SATA can be real "fun" on old computers. They gave the PC to you, perhaps not from the kindness of their hearts, but to prevent paying for this crap to throw it in a landfill. This is common in the Netherlands, You'll need to pay for throwing away electronics, you'll need to unload it into a special container where later on someone comes and takes those old consumer electronics apart, removes as much of the toxics as he/she can, throws the remainder into the landfill and recycles the toxics. I assume that there is something similar going on at municipalities in the UK too.

In the municipality where I lived that was actually quite expensive.

Anyway, if the same is true for your motherboard, good luck finding that special driver, a working floppy drive and a working floppy. You can't buy those new anymore, even here in Paraguay. Paraguay is a rather poor country, especially when you leave the cities. About 5 to 6 years ago I was asked to help someone out with preparing written off "clunkers" to be donated to charities for children. The amount of child mothers and single moms is very high, especially outside the cities. There are tribes of indians (Guarani) here where the boss of its elders makes any 11 or 12 year old girl a woman, because of their traditions. It's unprotected, so you can see those girls begging for money at traffic lights, baby in hand. It is also not unheard of that those girls get STDs and associated health problems from this tradition too.

Back to the topic: while I still had a lot of those laying around, it took hours before I had found a working combination of floppy drive and floppy to be able to install an operating system onto such systems. And, mind you, I had all of that hardware and the required software driver still in storage. If you don't...good luck.

10 to 11 years ago the transition to SATA started and not all motherboards were created equal around that time. Your PC is from that era and it uses a chipset that has a bad reputation. Now I'm hoping that your PC isn't plagued by all of this crap, but I am expecting it will be. Hardly worth spending any more time or money on than you already did.

You'd better start saving for a newer "clunker" that is based on a Intel Core 2 Duo CPU. These are much better equipped to handle the extra load that TOR requires and have no problem with Windows 7. And have motherboards that work much better with SATA devices and usually come with a 100/1000 MBit/sec onboard NIC. Those shouldn't be that expensive, as these are 9 to 10 years old.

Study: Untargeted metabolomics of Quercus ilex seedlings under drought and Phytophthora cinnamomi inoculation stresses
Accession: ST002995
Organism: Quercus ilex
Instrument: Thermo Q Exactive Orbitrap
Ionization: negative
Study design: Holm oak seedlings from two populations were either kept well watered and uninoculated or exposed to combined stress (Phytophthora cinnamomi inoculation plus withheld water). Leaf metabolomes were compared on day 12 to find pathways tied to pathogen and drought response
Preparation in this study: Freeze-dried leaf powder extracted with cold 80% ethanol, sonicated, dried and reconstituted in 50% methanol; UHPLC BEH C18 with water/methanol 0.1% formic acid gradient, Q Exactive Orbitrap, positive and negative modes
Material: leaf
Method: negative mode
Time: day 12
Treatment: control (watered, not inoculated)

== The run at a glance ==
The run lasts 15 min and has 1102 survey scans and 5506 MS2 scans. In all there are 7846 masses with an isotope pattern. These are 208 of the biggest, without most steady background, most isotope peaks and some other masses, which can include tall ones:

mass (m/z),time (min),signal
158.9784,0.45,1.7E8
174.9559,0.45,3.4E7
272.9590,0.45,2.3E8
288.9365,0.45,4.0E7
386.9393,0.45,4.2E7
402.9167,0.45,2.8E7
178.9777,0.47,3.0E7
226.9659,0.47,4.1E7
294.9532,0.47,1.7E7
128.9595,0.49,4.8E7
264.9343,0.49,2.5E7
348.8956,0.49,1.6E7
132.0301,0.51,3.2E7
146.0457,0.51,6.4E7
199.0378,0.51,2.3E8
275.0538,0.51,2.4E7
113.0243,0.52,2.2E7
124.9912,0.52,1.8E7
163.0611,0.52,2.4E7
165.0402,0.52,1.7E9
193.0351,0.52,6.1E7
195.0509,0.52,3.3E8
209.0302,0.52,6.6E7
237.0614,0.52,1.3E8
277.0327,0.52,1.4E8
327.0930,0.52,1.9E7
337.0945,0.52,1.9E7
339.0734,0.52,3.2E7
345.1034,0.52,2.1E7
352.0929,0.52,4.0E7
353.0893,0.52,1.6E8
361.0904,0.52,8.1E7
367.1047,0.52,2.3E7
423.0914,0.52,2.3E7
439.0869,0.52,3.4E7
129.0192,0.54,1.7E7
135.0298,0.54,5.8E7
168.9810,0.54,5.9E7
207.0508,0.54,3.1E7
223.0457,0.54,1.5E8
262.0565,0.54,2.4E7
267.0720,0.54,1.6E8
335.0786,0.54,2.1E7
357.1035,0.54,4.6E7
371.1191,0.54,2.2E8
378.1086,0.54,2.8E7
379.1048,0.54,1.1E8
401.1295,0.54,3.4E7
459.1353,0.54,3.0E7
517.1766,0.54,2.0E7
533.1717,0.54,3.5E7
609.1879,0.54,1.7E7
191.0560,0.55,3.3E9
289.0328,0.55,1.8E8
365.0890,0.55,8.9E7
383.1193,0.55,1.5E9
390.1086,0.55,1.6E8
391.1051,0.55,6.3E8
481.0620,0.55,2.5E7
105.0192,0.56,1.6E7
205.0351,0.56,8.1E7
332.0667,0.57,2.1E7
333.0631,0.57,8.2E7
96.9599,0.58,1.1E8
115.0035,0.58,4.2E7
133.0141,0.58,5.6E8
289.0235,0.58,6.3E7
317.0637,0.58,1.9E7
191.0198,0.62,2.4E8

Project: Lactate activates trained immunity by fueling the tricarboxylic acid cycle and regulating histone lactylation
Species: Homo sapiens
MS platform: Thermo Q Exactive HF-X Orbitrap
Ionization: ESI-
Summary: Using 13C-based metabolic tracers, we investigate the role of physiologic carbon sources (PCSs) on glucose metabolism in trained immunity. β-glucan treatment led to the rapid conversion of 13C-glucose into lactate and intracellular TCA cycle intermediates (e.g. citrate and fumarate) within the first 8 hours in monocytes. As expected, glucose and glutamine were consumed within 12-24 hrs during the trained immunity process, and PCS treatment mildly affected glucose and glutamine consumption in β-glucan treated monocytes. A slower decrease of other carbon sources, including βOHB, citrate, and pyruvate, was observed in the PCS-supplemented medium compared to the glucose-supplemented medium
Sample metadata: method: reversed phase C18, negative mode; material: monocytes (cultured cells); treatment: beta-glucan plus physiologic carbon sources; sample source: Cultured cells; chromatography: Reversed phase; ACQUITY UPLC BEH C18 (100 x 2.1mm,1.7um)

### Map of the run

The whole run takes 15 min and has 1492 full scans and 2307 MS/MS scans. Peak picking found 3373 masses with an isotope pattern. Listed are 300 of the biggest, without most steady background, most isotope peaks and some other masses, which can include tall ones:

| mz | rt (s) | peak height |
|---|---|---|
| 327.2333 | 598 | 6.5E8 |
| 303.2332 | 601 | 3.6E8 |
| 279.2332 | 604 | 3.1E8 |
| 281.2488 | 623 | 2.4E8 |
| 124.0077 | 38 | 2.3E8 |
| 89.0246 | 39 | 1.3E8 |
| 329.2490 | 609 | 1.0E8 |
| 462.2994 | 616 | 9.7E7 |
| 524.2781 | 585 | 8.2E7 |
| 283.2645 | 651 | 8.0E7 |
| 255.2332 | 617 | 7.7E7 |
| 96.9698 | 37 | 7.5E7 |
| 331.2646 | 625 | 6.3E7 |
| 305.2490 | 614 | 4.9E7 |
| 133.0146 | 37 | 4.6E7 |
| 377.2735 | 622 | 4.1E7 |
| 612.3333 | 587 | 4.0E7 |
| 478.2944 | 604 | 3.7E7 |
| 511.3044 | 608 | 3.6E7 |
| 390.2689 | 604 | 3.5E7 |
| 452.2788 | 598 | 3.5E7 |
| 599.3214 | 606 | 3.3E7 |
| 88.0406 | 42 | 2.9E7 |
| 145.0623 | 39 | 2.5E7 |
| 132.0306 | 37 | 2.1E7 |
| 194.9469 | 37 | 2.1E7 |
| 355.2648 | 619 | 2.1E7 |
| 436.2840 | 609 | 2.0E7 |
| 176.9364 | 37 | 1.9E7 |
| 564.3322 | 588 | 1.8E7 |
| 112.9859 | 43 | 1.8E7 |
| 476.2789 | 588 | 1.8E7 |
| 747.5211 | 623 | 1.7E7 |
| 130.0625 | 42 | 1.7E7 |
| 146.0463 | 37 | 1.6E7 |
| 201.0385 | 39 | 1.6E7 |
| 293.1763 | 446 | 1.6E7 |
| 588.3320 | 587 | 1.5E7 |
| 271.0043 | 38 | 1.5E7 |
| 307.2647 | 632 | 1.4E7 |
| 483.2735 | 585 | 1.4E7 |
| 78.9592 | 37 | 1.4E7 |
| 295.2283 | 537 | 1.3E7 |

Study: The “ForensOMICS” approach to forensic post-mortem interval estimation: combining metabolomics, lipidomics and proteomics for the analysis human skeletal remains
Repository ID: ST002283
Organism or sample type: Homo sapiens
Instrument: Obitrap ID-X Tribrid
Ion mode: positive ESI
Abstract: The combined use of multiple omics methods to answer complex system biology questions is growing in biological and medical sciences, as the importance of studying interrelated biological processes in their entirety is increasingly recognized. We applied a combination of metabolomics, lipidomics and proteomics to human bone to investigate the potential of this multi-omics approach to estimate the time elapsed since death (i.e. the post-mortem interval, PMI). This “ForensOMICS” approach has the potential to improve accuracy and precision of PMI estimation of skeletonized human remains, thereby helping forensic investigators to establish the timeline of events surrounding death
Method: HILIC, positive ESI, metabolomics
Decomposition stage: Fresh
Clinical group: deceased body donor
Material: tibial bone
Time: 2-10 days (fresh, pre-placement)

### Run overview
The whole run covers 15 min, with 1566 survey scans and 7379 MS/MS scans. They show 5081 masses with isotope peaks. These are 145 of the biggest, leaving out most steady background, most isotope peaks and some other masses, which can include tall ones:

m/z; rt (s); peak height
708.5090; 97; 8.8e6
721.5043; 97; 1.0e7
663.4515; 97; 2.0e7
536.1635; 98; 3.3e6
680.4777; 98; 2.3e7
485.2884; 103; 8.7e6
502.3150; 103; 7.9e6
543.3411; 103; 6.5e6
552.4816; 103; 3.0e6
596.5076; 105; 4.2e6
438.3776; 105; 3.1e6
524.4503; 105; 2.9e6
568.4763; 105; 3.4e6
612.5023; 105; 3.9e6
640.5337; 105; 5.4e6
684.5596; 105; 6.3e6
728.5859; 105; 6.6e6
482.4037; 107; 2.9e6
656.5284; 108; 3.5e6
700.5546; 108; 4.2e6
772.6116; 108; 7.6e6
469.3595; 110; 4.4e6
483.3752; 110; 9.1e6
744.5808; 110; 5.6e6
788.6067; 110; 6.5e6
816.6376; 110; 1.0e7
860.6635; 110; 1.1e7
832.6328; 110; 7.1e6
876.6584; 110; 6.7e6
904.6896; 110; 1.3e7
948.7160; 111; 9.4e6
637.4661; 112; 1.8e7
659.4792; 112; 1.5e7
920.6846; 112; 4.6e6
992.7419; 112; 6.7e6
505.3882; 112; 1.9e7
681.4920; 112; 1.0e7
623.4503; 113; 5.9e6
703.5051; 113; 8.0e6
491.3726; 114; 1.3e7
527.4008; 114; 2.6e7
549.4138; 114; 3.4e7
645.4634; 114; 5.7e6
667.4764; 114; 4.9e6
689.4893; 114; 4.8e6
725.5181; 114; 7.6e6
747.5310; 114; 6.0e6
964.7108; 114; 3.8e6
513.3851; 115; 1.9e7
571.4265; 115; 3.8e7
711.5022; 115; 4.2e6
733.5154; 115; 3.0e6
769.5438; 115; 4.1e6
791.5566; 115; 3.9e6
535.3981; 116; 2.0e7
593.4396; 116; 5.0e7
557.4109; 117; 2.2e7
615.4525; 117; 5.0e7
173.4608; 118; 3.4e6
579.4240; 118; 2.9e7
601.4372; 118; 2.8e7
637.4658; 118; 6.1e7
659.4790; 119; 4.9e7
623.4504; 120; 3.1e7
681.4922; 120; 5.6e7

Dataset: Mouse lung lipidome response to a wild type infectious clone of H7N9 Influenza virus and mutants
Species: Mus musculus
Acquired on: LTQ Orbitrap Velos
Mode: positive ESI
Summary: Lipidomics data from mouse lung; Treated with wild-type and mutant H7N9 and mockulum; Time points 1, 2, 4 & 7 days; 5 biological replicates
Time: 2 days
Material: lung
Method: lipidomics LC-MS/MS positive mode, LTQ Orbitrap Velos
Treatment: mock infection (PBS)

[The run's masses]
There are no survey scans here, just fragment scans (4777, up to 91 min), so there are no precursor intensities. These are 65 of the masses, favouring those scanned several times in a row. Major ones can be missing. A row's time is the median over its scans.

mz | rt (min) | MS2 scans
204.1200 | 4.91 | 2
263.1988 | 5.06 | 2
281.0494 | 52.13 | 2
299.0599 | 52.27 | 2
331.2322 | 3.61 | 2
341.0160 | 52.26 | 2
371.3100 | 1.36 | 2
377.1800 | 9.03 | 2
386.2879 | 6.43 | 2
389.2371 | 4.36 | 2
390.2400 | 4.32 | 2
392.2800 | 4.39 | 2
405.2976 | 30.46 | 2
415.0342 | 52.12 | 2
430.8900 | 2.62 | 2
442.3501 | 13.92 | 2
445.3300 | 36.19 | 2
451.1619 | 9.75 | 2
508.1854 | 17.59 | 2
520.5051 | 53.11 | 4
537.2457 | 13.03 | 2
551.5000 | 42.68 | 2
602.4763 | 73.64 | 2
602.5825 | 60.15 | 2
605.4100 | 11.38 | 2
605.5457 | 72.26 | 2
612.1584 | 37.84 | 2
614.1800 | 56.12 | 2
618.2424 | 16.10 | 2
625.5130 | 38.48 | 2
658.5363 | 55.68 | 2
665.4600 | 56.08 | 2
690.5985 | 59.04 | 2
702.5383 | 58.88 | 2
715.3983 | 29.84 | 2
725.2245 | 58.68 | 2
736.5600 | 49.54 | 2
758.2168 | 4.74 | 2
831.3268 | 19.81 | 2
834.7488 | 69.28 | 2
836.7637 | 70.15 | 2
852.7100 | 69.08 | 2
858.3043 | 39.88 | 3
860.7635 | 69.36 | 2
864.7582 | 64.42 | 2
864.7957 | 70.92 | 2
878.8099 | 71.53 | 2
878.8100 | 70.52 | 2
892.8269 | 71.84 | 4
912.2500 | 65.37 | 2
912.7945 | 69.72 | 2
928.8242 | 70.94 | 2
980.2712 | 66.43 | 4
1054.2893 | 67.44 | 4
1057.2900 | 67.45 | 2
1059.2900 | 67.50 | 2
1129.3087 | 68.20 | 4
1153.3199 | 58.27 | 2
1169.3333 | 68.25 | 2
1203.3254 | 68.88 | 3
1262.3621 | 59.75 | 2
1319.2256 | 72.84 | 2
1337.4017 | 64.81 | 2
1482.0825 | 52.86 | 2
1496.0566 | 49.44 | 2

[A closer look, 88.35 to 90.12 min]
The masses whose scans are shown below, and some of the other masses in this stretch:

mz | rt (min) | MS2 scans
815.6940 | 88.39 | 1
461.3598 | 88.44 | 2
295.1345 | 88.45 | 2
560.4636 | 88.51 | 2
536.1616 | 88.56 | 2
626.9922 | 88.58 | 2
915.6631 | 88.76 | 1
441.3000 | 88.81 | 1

For reference: I have a 8year old Core2 Duo CPU (2.6GHz) based motherboards (Asus) myself, it has 4GByte of RAM, 4 SATA2 connectors and about 1.5 years ago I put in a Samsung 840 EVO SSD hard disk in it. Even watching 1080p video that is encoded using the x265 video encoder works flawlessly. I also have a 1 year old PC with AMD APU 10 (APU stands for CPU and GPU combined and this one works at 4GHz). It has 8GByte of RAM and I can tell you that it is seriously faster than my old Core2 Duo PC.

I bought the PC case and all other parts for the Core2 Duo PC for 500 USD. Not including a mouse, keyboard and monitor, I easily spent 200 USD on a high quality mouse, keyboard and about 100 USD on a 19 inch monitor. After 5 years I did spent 50 USD on a good new power supply. Last year I bought a much better PC case and all other parts for the AMD APU 10 for 350 USD. Then I spent 150 USD on a 28 inch 1080p monitor and spent 50 USD on a decent enough mouse and keyboard. There was a power supply included with both PC cases, so there was no immediate need to buy separate ones. 750 USD for the old Core2 Duo PC in total, 550 USD for my new PC.

So if you are able to save 350 USD you can buy similar parts and have a much better PC (that won't even blink at the extra load of TOR). I think you can shave 75 to 100 USD off, if you go for a less powerful AMD APU (APU 8 or APU 6), buy a cheaper brand motherboard, less and/or slower RAM, smaller hard disk and PC case. Whatever you do, that new box will work fine with the monitor, mouse and keyboard you are using right now. There are many videos on the internet that show you how to build your own PC, step by step ('Linus tech tips' is a site with lots of videos on how to build PCs). The story above should make it clear that I can/do/want/need to build my own PC's.

As you already have a "zombie" PC (it should be dead, yet it lives) you have time to hunt for computer parts within your means. The reference above is just to indicate that you really don't need to spend that much on brand new PC hardware. People tend to charge a lot for second hand computer parts and if you keep score of what you have spent on those old computer parts to make your old clunker barely usable and what you would spend on brand new parts, the balance tips very quickly to getting brand new parts.

Keeping a modern PC up-to-date is also not that expensive. heck, a 60 USD SSD hard disk made my not-so-modern Core2 Duo PC practically a joy to use again.


[0] Message Index

[*] Previous page

Go to full version